President Trump said late Tuesday he will veto the National Defense Authorization Act unless Congress repeals Section 230 of the 1996 Communications Decency Act, which he called “a liability shielding gift from the U.S. to ‘Big Tech.'”
The law effectively protects social media platforms from liability over items posted on their platforms, but critics argue that Twitter and Facebook should no longer be shielded as a neutral platform because they operate more like a publisher.
Taking to Twitter, Trump said Big Tech is a “serious threat” to national security and called Section 230 “very dangerous & unfair.”
“Section 230, which is a liability shielding gift from the U.S. to ‘Big Tech’ (the only companies in America that have it – corporate welfare!), is a serious threat to our National Security & Election Integrity. Our Country can never be safe & secure if we allow it to stand,” Trump tweeted. “Therefore, if the very dangerous & unfair Section 230 is not completely terminated as part of the National Defense Authorization Act (NDAA), I will be forced to unequivocally VETO the Bill when sent to the very beautiful Resolute desk. Take back America NOW. Thank you!”
…..Therefore, if the very dangerous & unfair Section 230 is not completely terminated as part of the National Defense Authorization Act (NDAA), I will be forced to unequivocally VETO the Bill when sent to the very beautiful Resolute desk. Take back America NOW. Thank you!
— Donald J. Trump (@realDonaldTrump) December 2, 2020
In October, while testifying before the Senate Commerce Committee, Twitter CEO Jack Dorsey called Section 230 “the most important law protecting internet speech.”
“In removing Section 230, we will remove speech from the internet,” he claimed.
If anyone knows the vast, unchecked power of Big Tech, it would be Donald Trump, who is targeted on a regular basis on Dorsey’s Orwellian censors.
Given the role that Facebook and Twitter played in shaping the outcome of the 2020 election, where the social media platforms reserve the right to determine what is and is not true, and conservative content facing unprecedented scrutiny, there are few on the right who would argue with Trump’s claim that the issue is a threat to national security..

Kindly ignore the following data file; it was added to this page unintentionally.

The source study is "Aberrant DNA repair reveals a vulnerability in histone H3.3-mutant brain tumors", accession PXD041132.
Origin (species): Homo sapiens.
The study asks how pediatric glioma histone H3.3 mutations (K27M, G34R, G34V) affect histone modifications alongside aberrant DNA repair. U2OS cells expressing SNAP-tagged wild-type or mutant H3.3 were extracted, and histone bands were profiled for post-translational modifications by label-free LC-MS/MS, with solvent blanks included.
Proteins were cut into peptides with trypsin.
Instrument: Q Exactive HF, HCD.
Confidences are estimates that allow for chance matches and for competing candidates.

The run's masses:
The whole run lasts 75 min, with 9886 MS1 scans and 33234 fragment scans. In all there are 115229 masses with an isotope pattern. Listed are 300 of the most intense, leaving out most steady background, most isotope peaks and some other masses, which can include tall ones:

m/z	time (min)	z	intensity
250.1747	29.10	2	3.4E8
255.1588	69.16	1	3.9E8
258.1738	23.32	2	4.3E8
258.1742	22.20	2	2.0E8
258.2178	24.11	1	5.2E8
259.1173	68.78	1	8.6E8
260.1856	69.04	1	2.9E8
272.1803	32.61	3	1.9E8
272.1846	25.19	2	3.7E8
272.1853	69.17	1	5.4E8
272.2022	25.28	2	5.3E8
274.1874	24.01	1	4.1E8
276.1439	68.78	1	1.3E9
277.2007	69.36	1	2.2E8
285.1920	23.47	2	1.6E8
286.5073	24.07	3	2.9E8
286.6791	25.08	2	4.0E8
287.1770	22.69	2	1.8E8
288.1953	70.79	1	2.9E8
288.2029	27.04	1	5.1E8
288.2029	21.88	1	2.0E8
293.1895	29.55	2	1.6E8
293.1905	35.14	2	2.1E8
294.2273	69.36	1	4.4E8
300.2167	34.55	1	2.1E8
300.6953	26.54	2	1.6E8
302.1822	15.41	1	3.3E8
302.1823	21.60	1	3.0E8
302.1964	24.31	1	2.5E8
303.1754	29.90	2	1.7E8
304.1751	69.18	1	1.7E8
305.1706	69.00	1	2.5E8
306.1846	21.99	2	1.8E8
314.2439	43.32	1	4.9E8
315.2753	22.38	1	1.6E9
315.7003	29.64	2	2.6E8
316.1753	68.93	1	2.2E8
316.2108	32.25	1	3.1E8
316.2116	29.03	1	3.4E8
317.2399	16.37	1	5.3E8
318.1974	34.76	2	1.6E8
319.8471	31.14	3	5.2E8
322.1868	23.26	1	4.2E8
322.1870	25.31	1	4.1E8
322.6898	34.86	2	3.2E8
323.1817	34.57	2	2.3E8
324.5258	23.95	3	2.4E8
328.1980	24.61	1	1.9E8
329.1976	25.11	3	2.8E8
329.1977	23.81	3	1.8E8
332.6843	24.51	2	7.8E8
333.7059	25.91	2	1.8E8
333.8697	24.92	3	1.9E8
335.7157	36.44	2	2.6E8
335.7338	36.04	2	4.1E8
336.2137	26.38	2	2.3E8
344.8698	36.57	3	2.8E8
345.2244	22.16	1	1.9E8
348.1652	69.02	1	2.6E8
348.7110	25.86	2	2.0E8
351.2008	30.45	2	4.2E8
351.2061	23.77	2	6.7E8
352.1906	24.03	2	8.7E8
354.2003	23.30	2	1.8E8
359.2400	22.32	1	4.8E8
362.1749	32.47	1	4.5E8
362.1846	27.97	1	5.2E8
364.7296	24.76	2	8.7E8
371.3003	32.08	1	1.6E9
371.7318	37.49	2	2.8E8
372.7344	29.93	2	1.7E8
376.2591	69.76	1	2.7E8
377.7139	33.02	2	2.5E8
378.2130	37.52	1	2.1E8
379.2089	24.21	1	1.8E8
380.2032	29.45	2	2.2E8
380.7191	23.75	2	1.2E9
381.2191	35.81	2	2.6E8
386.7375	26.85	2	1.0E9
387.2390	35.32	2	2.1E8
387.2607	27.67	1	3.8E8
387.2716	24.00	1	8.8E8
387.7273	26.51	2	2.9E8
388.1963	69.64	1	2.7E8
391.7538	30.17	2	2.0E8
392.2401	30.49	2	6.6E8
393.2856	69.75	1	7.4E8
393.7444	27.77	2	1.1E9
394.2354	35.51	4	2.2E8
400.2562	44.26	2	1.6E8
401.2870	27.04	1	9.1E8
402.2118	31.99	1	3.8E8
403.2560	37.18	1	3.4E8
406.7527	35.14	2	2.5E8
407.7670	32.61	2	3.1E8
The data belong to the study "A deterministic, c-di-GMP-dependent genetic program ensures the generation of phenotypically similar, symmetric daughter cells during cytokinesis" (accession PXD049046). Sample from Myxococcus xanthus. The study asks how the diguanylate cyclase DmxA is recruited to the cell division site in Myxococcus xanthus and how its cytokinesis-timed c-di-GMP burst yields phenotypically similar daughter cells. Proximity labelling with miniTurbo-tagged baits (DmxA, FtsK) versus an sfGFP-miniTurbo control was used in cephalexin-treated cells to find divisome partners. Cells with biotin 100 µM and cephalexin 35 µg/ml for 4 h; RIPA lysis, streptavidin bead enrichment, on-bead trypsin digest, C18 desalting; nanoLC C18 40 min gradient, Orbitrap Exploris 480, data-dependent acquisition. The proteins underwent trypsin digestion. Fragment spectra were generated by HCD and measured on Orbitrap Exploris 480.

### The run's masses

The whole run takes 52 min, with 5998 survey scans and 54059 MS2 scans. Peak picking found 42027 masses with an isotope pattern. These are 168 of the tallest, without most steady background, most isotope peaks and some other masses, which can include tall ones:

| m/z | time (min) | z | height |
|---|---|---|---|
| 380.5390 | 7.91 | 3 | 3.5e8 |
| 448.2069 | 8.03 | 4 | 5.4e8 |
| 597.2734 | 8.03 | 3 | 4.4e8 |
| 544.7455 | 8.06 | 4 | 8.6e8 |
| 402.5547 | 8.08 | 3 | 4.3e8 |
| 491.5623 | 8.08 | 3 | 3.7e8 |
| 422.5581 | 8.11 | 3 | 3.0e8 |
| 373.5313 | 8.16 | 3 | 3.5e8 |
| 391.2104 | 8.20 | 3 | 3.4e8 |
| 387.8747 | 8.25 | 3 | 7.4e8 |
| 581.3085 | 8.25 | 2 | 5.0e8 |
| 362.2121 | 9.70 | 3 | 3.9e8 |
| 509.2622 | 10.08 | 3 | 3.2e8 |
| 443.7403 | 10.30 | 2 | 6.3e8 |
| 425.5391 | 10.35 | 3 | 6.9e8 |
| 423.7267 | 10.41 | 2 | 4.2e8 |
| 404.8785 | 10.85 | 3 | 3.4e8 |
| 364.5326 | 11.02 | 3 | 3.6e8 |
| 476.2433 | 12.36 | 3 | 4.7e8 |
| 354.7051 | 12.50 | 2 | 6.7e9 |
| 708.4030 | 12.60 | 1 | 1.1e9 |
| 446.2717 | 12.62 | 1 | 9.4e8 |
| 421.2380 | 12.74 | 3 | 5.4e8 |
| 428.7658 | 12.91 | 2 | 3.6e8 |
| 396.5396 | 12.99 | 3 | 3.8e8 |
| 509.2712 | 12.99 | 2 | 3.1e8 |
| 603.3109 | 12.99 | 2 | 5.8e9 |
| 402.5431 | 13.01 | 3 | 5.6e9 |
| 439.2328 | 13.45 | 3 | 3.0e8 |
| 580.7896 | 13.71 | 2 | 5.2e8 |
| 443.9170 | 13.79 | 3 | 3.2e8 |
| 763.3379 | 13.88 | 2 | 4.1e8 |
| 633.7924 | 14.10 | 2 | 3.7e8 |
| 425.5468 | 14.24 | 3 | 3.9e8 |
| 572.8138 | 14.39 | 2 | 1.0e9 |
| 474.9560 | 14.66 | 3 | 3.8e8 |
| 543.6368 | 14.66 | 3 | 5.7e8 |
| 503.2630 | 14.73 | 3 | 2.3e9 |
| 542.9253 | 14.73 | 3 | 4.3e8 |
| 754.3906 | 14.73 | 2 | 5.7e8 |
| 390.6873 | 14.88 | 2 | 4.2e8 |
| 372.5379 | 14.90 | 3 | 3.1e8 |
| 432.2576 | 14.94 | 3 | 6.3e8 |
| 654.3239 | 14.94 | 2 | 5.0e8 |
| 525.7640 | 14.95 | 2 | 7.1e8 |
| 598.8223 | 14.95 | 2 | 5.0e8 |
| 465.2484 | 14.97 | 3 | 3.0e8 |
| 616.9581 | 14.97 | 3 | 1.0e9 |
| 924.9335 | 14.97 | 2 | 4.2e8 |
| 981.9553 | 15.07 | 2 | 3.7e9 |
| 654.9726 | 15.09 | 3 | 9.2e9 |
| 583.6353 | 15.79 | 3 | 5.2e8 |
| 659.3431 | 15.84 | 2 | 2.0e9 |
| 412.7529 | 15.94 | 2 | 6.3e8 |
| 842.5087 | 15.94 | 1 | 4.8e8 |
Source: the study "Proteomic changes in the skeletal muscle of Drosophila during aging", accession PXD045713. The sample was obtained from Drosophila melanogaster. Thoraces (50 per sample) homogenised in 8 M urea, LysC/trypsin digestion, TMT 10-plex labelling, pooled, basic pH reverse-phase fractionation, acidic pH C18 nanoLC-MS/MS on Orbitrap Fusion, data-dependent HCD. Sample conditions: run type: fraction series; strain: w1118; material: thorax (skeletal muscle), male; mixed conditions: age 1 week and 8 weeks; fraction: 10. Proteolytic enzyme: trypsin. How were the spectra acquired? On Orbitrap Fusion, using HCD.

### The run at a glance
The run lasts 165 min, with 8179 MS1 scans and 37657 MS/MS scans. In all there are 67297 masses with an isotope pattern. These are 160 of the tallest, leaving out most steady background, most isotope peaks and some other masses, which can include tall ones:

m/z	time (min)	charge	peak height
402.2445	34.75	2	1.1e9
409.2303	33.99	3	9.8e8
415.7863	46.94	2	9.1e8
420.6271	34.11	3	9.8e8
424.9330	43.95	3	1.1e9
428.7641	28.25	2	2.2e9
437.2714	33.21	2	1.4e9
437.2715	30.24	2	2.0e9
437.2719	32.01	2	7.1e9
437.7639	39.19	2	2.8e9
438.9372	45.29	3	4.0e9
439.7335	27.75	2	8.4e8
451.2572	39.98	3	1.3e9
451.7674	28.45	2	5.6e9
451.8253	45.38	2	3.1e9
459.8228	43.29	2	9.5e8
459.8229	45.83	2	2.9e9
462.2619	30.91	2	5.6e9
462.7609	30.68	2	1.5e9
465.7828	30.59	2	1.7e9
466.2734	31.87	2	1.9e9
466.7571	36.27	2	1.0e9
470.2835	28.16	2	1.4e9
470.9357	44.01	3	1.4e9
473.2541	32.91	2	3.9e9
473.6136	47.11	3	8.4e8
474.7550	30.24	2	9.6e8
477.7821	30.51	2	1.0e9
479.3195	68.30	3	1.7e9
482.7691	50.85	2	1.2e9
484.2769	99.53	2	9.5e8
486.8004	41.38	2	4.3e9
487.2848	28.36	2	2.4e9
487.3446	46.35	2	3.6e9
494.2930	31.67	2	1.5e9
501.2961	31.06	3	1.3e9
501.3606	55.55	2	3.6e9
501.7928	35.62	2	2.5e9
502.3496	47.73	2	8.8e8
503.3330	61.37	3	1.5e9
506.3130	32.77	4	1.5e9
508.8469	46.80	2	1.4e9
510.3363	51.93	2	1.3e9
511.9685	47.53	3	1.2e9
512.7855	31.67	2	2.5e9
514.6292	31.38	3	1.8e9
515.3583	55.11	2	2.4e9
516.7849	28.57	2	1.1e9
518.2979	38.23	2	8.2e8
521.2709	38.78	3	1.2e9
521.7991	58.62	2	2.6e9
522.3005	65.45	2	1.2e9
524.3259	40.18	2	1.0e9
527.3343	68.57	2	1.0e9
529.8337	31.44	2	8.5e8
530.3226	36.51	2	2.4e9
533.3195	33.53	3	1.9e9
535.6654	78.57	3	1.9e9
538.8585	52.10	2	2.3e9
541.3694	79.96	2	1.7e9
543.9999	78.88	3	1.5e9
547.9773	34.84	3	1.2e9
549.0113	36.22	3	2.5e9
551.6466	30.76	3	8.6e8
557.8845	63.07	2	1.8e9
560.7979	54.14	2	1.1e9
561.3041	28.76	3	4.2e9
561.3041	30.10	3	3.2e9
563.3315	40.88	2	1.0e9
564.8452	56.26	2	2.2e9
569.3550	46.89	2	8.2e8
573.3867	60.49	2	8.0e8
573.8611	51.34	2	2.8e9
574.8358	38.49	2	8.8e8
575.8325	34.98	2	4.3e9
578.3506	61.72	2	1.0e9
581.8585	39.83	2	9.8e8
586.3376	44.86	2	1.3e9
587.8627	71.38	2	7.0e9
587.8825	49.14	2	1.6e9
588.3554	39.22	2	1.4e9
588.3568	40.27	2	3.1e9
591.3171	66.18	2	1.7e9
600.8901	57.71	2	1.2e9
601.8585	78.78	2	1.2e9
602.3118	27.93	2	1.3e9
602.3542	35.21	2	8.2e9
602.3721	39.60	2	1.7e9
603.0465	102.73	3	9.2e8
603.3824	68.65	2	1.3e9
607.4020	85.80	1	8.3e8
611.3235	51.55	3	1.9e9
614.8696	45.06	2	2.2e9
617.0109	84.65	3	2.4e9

Look no further than the response to the Hunter Biden scandal in the weeks prior to the presidential election. A laptop that belonged to Joe Biden’s son contained emails that linked his father to his Ukraine business dealings, and a business associate came forward to confirm the elder Biden’s participation.
Trump cited Section 230 at the time, while pointing out how the “biggest” story in the world was “nowhere to be found.”
Why isn’t Biden corruption trending number one on Twitter? Biggest world story, and nowhere to be found. There is no”trend”, only negative stories that Twitter wants to put up. Disgraceful! Section 230
— Donald J. Trump (@realDonaldTrump) October 28, 2020
The corrupt media establishment enacted a complete blackout of the story and both Facebook and Twitter would not allow a New York Post article breaking the news to be disseminated — Twitter even locked the newspaper’s official account.
Dorsey would apologize for the “unacceptable” action taken against the Post — even though Twitter continued to lock the Post out for two-plus weeks after the apology.
A Media Research Center survey found that 45.1% of Biden voters were unaware of Hunter Biden’s controversial business dealings linked to his father as vice president, with 9.4% saying they would have changed their vote had they known.
Here’s a few responses to the story form Twitter:
Make Twitter Good Again
— Jack Posobiec 🇺🇸 (@JackPosobiec) December 2, 2020
Take these Big Tech Terrorists down Mr. President!
— Lauren Witzke (@LaurenWitzkeDE) December 2, 2020
BREAKING;@realDonaldTrump just declared WAR on Big Tech and Section 230!
— Graham Allen (@GrahamAllen_1) December 2, 2020
While there is consensus Section 230 needs amendment, can it be done quickly, effective to the purposes of ending Big Tech censorship and protecting national security w/o injuring U.S. tech lead? Rather than try for quick rewrite, how about guarantee of a fast track vote in ’21?
— Hugh Hewitt (@hughhewitt) December 2, 2020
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